Background designs can be registered as trademarks even if they are to an extent ornamental and aesthetically pleasing. The key is whether a background design creates a commercial impression separate and apart from the other elements that appear on the product packaging. If the background design creates a separate commercial impression, it can be registered as a trademark. In fact, a background design can be inherently distinctive. In other words, consumers can immediately rely on the background design to distinguish between two sources of goods.

Unless business reasons dictate using an ordinary background, why waste an opportunity to connect with your consumer. Therefore, keep in mind that the background design of your product packaging can function as a trademark and help you further distinguish your goods from those of your competitors.

Let’s revisit the topic of non-traditional "touch" trademarks today.

Of all the traditional five human senses (sight, hearing, taste, smell, and touch) and trademarks that can be perceived by one or more of those senses, touch, a/k/a tactile, a/k/a texture trademarks are just about as uncommon as any (taste, perhaps, being the least common). Indeed, back in 2006, Marty Schwimmer from The Trademark Blog correctly noted the dearth of recognized tactile marks. Moreover, despite a 2006 INTA Board of Directors’ Resolution supporting the protection of touch marks, few appear to have reached for or grabbed any such protection (putting aside Kimberly-Clark, already blogged about here).

As arguably one of the most intimate of the senses: ‘Touch is the first sense developed in the womb and the last sense used before death." Given that and given other unique characteristics of "touch" among the senses, it is a bit surprising that touch marks haven’t been pursued more by marketers looking to create intimate, emotional connections with a brand: "Another distinction of the sense of touch is that it is identified with the real. You can’t believe your eyes, nor your ears, and taste is personal and subjective, but touch is proof." By the way, since touch/tactile/texture marks are so uncommon, why can’t we agree on what to call them? For what its worth, my vote is to call them "touch" marks since that is the term that names the underlying basic human sense.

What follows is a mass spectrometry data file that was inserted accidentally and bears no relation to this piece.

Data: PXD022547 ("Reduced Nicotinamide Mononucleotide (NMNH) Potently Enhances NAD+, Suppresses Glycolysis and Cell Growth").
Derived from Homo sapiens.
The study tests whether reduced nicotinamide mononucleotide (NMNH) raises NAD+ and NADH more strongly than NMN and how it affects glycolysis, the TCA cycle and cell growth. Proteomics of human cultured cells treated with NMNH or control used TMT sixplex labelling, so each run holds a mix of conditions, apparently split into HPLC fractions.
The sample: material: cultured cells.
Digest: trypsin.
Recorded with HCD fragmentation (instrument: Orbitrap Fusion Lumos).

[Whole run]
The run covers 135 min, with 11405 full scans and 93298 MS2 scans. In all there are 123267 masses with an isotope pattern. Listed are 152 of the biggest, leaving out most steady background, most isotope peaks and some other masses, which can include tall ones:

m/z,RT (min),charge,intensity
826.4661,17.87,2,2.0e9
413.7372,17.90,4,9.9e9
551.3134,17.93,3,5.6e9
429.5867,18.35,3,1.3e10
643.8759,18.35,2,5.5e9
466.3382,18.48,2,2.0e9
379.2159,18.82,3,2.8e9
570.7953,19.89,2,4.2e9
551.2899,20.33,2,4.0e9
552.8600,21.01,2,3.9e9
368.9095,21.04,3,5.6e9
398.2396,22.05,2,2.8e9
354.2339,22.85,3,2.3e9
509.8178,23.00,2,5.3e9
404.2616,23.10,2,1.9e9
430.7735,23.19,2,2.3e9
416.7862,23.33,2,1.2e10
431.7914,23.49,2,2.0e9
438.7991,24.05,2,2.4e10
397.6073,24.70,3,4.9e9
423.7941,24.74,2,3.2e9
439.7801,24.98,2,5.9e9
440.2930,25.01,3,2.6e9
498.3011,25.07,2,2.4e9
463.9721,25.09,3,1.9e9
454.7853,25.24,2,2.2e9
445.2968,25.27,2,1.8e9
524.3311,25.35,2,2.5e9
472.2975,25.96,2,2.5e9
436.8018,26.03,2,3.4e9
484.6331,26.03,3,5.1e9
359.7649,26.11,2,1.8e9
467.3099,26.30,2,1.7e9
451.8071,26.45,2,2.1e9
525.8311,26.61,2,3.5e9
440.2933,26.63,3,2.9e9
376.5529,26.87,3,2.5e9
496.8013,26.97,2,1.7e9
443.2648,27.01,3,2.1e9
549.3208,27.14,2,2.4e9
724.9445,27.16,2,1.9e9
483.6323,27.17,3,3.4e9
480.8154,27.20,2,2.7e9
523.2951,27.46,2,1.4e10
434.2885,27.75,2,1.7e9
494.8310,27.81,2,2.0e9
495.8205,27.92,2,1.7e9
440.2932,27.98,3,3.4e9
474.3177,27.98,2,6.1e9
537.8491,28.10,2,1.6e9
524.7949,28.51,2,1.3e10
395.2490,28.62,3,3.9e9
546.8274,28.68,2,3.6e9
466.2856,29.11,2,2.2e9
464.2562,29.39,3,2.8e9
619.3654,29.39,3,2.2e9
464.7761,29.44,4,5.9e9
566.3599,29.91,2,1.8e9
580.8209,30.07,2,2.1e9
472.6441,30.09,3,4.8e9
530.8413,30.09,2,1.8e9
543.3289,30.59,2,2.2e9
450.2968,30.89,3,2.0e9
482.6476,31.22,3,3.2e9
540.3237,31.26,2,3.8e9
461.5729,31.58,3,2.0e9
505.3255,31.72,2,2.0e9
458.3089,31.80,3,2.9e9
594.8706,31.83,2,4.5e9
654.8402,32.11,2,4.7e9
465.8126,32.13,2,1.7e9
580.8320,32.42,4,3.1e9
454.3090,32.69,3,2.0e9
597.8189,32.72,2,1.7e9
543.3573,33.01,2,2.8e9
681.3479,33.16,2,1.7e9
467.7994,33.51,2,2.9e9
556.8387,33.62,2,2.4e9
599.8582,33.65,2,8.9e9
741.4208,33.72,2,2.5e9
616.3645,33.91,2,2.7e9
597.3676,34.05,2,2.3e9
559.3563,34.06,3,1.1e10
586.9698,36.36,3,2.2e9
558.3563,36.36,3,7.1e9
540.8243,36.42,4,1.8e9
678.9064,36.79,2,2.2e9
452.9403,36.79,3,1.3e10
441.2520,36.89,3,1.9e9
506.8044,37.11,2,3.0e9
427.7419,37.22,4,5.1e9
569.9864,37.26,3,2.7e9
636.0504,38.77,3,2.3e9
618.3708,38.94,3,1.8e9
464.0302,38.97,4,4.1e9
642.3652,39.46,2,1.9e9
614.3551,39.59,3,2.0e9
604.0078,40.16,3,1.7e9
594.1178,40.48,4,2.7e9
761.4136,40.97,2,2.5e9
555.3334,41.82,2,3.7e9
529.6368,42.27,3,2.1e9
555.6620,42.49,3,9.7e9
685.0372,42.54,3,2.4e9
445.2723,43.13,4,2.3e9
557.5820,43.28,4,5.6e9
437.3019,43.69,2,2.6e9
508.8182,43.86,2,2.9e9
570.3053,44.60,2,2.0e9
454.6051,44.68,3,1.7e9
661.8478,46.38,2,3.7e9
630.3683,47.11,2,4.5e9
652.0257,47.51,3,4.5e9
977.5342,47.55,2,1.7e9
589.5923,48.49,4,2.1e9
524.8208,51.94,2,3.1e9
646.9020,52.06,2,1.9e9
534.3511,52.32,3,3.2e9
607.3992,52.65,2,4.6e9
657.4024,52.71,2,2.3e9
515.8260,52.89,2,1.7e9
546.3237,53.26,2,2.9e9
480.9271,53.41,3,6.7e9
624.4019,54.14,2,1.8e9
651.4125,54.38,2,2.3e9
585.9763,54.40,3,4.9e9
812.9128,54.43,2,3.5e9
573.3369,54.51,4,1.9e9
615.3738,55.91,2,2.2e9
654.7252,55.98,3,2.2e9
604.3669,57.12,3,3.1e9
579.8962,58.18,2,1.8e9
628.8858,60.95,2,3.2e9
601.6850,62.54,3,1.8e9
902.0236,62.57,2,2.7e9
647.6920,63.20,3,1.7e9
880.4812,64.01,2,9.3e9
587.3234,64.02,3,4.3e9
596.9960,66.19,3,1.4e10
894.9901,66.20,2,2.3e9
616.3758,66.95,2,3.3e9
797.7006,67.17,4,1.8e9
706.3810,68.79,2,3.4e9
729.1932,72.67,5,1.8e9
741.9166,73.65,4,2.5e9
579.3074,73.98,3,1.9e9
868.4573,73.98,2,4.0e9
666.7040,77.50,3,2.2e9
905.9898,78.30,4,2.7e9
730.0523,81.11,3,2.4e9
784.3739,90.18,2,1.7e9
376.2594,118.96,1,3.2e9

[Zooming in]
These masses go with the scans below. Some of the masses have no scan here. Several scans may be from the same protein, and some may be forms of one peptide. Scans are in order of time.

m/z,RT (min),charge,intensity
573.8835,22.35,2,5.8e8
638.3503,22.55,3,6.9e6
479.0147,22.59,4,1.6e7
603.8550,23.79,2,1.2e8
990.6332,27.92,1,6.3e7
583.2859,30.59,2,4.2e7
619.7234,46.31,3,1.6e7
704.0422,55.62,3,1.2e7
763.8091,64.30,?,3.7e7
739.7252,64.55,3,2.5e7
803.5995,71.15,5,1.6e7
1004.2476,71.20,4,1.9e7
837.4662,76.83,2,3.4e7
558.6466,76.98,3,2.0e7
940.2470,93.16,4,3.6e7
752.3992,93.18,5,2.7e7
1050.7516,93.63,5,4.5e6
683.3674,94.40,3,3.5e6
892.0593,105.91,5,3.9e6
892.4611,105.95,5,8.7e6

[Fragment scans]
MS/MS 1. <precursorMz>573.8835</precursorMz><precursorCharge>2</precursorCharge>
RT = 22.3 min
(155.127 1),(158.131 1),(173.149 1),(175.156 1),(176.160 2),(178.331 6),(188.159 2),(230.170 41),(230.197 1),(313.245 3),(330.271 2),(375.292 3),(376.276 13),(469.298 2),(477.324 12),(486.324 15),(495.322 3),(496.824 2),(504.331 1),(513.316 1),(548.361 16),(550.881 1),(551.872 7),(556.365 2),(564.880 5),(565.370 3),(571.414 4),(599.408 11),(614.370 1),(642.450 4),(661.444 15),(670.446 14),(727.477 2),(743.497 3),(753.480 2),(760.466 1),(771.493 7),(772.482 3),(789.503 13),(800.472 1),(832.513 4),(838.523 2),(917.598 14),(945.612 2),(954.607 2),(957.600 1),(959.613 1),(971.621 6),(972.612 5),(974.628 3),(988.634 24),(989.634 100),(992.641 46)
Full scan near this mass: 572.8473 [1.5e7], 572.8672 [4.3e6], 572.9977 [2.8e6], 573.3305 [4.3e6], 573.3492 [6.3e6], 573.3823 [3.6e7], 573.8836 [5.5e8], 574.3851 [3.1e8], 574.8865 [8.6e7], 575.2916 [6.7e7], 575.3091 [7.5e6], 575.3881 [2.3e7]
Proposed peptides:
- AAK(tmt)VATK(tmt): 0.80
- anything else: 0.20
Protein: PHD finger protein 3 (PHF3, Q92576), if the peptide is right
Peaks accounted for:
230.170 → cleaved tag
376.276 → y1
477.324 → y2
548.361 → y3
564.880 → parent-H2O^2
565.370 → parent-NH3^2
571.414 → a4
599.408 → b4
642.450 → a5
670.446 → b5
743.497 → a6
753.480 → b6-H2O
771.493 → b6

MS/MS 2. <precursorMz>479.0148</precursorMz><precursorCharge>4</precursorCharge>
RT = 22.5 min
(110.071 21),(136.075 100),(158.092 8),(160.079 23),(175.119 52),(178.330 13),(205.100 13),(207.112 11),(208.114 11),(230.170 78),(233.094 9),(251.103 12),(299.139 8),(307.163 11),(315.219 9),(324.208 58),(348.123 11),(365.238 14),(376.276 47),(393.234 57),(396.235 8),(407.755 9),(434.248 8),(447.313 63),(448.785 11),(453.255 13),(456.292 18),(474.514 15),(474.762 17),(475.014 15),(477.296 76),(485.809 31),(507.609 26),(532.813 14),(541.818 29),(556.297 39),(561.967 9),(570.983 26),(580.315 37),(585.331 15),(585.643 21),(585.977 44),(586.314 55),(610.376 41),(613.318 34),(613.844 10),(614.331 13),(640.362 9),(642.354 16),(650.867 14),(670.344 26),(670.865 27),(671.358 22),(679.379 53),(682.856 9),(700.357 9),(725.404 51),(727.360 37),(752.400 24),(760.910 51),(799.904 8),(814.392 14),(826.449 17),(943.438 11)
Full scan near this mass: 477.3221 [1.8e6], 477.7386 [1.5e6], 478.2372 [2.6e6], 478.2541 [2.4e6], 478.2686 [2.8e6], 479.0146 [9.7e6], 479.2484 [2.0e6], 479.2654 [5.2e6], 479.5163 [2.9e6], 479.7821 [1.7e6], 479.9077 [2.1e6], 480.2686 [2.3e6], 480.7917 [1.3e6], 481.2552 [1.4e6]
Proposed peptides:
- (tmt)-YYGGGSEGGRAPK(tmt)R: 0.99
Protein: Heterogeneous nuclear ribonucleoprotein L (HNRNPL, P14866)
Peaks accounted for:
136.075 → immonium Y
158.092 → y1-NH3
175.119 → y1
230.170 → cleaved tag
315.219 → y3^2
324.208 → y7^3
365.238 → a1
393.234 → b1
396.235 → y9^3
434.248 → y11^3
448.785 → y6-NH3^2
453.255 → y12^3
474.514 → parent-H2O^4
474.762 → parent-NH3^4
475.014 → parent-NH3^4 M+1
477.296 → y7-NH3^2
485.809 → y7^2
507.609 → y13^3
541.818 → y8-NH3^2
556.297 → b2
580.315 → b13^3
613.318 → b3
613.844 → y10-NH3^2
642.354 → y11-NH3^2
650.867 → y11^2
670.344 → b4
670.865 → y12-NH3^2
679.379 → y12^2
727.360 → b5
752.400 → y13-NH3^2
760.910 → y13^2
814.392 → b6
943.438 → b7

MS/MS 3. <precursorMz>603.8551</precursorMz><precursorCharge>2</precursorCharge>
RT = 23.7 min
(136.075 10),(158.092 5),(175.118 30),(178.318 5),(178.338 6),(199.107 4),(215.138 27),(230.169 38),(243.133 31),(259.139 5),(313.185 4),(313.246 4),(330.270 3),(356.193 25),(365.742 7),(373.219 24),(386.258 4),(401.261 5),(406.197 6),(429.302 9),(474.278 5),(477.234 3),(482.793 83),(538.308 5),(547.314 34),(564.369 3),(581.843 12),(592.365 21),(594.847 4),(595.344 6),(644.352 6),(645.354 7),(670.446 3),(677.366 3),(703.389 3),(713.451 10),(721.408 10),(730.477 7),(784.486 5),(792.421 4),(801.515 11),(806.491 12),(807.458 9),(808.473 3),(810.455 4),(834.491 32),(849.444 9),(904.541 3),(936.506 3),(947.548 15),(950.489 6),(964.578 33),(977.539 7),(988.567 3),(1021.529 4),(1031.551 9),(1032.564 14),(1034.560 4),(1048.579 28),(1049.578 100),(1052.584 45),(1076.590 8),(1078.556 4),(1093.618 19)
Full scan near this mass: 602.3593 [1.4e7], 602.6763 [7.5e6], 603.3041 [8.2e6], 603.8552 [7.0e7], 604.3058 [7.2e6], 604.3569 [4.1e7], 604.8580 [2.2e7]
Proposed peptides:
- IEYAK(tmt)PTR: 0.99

Anyway, with that background, as far as I can tell, the one industry that seems to show the most promise or, at least, interest in touch trademarks, is the alcoholic beverages industry, most particularly those companies that focus on selling distilled spirits or wine.


Continue Reading Touch Trademarks and Tactile Brands With Mojo: Feeling the Strength of a Velvet, Turgid, Touch Mark?

— Karen Brennan, Attorney

Mommy Bloggers are an ever-growing group of women, estimated to number well into the millions, connecting over the Internet and sharing stories, tips and information relating to all aspects of motherhood.  There is no doubt Mommy Bloggers are impacting the on-line advertising and marketing world.  BusinessWeek recently ran an article dedicated to pitching products and services to Mommy Bloggers and many major companies are attempting to wield the Mommy Blogging economic power.  For example, Wal-Mart’s web site now includes a blogging hub for moms (Elevenmoms) and General Mills has a new blog, written by hundreds of moms recruited to blog about free products they are asked to review, in the hopes the bloggers will spark interest in the products they like.

Continue Reading Mommy Bloggers Mean Business